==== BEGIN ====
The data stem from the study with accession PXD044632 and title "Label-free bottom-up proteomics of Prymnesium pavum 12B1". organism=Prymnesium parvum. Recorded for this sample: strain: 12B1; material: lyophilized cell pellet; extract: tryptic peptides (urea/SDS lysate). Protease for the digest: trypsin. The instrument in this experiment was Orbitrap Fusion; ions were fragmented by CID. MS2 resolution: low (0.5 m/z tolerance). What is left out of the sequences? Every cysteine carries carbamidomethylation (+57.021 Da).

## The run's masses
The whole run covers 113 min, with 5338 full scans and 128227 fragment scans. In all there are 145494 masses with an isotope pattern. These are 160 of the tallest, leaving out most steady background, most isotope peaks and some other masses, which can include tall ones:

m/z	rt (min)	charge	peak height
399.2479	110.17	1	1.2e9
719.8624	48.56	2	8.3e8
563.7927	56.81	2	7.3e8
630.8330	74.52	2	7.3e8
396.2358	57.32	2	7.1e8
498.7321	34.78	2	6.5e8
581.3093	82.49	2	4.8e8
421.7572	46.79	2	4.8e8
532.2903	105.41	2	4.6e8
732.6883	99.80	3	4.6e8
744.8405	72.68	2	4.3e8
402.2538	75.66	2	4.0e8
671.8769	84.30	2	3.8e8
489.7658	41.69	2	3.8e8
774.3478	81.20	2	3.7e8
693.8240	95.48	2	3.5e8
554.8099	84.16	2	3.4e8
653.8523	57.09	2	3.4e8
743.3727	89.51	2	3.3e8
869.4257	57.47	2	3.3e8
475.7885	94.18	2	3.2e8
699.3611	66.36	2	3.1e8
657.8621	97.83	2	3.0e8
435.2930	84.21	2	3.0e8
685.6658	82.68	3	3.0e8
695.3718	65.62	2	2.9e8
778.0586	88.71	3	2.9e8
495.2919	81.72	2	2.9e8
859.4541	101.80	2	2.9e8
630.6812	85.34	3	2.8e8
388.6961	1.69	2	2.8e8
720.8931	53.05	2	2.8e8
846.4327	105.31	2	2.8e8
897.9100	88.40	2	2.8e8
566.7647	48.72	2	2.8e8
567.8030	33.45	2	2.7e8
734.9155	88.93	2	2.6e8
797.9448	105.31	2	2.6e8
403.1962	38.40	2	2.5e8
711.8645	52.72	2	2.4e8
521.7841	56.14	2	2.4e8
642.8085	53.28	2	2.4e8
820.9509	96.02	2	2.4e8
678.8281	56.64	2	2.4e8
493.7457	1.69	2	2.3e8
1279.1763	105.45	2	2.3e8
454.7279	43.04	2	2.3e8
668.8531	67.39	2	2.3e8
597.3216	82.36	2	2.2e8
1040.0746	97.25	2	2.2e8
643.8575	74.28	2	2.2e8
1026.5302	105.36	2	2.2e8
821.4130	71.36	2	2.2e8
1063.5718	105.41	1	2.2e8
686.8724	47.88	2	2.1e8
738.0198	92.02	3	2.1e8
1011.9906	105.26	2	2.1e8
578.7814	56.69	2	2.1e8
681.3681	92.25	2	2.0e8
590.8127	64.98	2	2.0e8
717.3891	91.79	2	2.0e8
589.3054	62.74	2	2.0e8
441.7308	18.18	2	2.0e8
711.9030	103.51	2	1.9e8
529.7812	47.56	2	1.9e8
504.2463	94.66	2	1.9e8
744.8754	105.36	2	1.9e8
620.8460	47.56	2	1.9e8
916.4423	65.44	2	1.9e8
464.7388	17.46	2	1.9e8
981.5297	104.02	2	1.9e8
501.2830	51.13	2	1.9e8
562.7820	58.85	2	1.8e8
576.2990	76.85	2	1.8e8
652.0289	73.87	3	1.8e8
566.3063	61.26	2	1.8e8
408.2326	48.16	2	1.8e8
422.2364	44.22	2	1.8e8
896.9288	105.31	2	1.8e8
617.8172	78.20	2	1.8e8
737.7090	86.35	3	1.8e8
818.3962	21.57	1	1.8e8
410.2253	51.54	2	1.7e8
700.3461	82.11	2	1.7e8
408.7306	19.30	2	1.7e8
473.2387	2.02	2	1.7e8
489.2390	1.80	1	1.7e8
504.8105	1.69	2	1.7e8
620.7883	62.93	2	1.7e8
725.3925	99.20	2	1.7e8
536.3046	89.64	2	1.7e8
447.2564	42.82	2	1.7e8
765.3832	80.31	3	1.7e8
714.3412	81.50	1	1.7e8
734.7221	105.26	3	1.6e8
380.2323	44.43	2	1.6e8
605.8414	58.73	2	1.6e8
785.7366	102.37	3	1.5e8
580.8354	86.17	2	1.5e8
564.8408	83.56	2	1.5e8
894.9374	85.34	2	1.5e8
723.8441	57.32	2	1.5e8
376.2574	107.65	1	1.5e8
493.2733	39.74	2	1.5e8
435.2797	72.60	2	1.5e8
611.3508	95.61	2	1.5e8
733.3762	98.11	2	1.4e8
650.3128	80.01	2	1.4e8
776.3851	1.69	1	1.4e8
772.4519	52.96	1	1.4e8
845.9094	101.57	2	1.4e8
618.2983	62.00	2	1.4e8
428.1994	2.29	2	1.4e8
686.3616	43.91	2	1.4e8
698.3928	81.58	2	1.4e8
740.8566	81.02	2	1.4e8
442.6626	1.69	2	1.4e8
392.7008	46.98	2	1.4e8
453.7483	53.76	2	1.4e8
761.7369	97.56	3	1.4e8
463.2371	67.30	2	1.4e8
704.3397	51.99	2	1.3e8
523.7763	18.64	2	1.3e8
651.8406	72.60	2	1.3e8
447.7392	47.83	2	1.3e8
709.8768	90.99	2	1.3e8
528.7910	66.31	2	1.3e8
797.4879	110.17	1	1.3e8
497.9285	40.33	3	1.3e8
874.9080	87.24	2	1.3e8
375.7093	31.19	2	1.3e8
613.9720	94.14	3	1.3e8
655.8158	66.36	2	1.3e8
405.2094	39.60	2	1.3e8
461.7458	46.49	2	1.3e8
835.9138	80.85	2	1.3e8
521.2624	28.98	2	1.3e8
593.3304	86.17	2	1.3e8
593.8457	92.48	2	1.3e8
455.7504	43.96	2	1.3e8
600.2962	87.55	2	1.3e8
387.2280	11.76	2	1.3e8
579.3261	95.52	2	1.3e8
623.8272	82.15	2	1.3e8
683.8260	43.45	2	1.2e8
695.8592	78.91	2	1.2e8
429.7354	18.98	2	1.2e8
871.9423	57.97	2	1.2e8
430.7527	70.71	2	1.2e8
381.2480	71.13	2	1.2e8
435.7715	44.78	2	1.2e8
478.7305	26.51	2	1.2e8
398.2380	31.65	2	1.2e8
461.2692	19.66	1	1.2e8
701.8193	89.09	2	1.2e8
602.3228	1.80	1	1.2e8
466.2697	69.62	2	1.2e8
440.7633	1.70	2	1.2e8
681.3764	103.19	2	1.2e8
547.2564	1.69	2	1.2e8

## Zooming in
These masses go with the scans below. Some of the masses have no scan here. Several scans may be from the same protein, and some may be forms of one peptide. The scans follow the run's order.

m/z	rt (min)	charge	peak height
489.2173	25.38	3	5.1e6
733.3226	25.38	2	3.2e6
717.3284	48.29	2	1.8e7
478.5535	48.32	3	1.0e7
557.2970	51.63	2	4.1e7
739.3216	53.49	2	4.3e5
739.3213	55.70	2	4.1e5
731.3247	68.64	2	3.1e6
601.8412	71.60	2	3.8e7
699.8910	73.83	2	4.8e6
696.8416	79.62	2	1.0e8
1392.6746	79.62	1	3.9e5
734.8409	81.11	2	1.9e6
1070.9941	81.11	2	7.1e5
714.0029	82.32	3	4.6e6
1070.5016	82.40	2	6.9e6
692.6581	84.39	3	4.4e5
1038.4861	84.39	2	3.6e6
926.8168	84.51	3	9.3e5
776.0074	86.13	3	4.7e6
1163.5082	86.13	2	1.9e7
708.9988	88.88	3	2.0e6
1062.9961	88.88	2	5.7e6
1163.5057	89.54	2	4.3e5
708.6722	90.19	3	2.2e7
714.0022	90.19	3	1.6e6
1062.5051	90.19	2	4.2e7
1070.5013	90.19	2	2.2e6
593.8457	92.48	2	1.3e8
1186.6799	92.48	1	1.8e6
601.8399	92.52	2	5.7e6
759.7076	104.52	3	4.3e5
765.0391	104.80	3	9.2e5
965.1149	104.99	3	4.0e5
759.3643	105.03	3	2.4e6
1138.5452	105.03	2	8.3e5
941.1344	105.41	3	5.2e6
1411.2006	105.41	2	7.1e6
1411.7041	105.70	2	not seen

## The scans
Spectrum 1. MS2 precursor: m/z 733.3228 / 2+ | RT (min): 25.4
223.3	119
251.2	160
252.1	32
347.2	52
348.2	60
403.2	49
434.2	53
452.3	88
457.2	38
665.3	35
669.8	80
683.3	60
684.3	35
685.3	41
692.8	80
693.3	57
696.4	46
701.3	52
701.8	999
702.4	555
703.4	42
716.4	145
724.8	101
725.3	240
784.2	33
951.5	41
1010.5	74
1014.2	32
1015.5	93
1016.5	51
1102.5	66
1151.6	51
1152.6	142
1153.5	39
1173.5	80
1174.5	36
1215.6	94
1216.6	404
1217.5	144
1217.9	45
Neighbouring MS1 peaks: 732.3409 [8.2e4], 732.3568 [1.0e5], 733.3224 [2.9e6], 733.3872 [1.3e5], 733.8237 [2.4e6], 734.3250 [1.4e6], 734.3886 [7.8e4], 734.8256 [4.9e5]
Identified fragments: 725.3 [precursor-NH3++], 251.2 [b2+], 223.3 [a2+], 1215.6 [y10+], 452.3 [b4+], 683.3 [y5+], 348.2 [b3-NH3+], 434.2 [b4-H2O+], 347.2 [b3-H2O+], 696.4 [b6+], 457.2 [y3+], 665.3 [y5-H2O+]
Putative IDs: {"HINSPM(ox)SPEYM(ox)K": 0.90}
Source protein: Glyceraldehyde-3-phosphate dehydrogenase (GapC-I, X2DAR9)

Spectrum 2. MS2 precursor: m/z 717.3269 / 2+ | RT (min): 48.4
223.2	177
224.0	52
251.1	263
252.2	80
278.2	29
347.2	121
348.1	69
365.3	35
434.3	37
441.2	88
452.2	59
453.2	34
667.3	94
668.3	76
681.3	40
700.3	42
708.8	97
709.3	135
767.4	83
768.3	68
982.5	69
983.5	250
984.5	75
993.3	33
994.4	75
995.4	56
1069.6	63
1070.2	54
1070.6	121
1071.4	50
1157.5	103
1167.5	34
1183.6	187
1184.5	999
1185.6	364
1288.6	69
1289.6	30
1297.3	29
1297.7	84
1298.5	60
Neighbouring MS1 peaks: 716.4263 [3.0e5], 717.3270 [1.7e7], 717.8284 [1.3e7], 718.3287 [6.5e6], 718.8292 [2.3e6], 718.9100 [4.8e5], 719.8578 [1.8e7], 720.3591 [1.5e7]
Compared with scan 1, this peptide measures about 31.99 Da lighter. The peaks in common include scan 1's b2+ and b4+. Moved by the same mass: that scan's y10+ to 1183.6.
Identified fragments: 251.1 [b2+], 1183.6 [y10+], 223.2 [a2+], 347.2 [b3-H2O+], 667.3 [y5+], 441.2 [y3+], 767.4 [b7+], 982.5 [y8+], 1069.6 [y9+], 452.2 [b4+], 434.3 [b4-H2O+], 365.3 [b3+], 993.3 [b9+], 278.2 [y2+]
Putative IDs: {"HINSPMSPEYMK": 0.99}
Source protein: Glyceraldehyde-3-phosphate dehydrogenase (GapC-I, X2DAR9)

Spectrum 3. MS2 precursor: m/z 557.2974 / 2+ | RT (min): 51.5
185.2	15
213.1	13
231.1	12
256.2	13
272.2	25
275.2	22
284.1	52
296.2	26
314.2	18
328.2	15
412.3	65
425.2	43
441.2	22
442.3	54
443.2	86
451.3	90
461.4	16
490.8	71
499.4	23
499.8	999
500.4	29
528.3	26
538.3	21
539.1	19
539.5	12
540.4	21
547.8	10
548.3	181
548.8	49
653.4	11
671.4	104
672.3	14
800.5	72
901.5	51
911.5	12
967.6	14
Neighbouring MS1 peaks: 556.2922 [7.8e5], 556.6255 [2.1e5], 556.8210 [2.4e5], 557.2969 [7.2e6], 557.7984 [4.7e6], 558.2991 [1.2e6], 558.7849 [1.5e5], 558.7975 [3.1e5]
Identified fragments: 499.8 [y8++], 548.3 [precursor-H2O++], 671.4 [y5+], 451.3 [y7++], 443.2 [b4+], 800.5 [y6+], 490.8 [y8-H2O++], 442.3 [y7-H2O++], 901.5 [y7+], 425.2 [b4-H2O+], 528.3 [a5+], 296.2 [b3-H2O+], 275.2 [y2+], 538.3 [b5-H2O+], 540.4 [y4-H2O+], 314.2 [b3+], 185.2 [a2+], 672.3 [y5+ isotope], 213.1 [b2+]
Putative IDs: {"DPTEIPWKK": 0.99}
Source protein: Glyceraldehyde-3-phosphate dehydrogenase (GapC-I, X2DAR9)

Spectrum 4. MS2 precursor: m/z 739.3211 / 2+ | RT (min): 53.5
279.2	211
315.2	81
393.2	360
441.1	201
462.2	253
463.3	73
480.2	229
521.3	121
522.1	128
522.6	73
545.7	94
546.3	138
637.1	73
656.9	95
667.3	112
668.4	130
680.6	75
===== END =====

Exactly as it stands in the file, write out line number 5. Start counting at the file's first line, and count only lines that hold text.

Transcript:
399.2479	110.17	1	1.2e9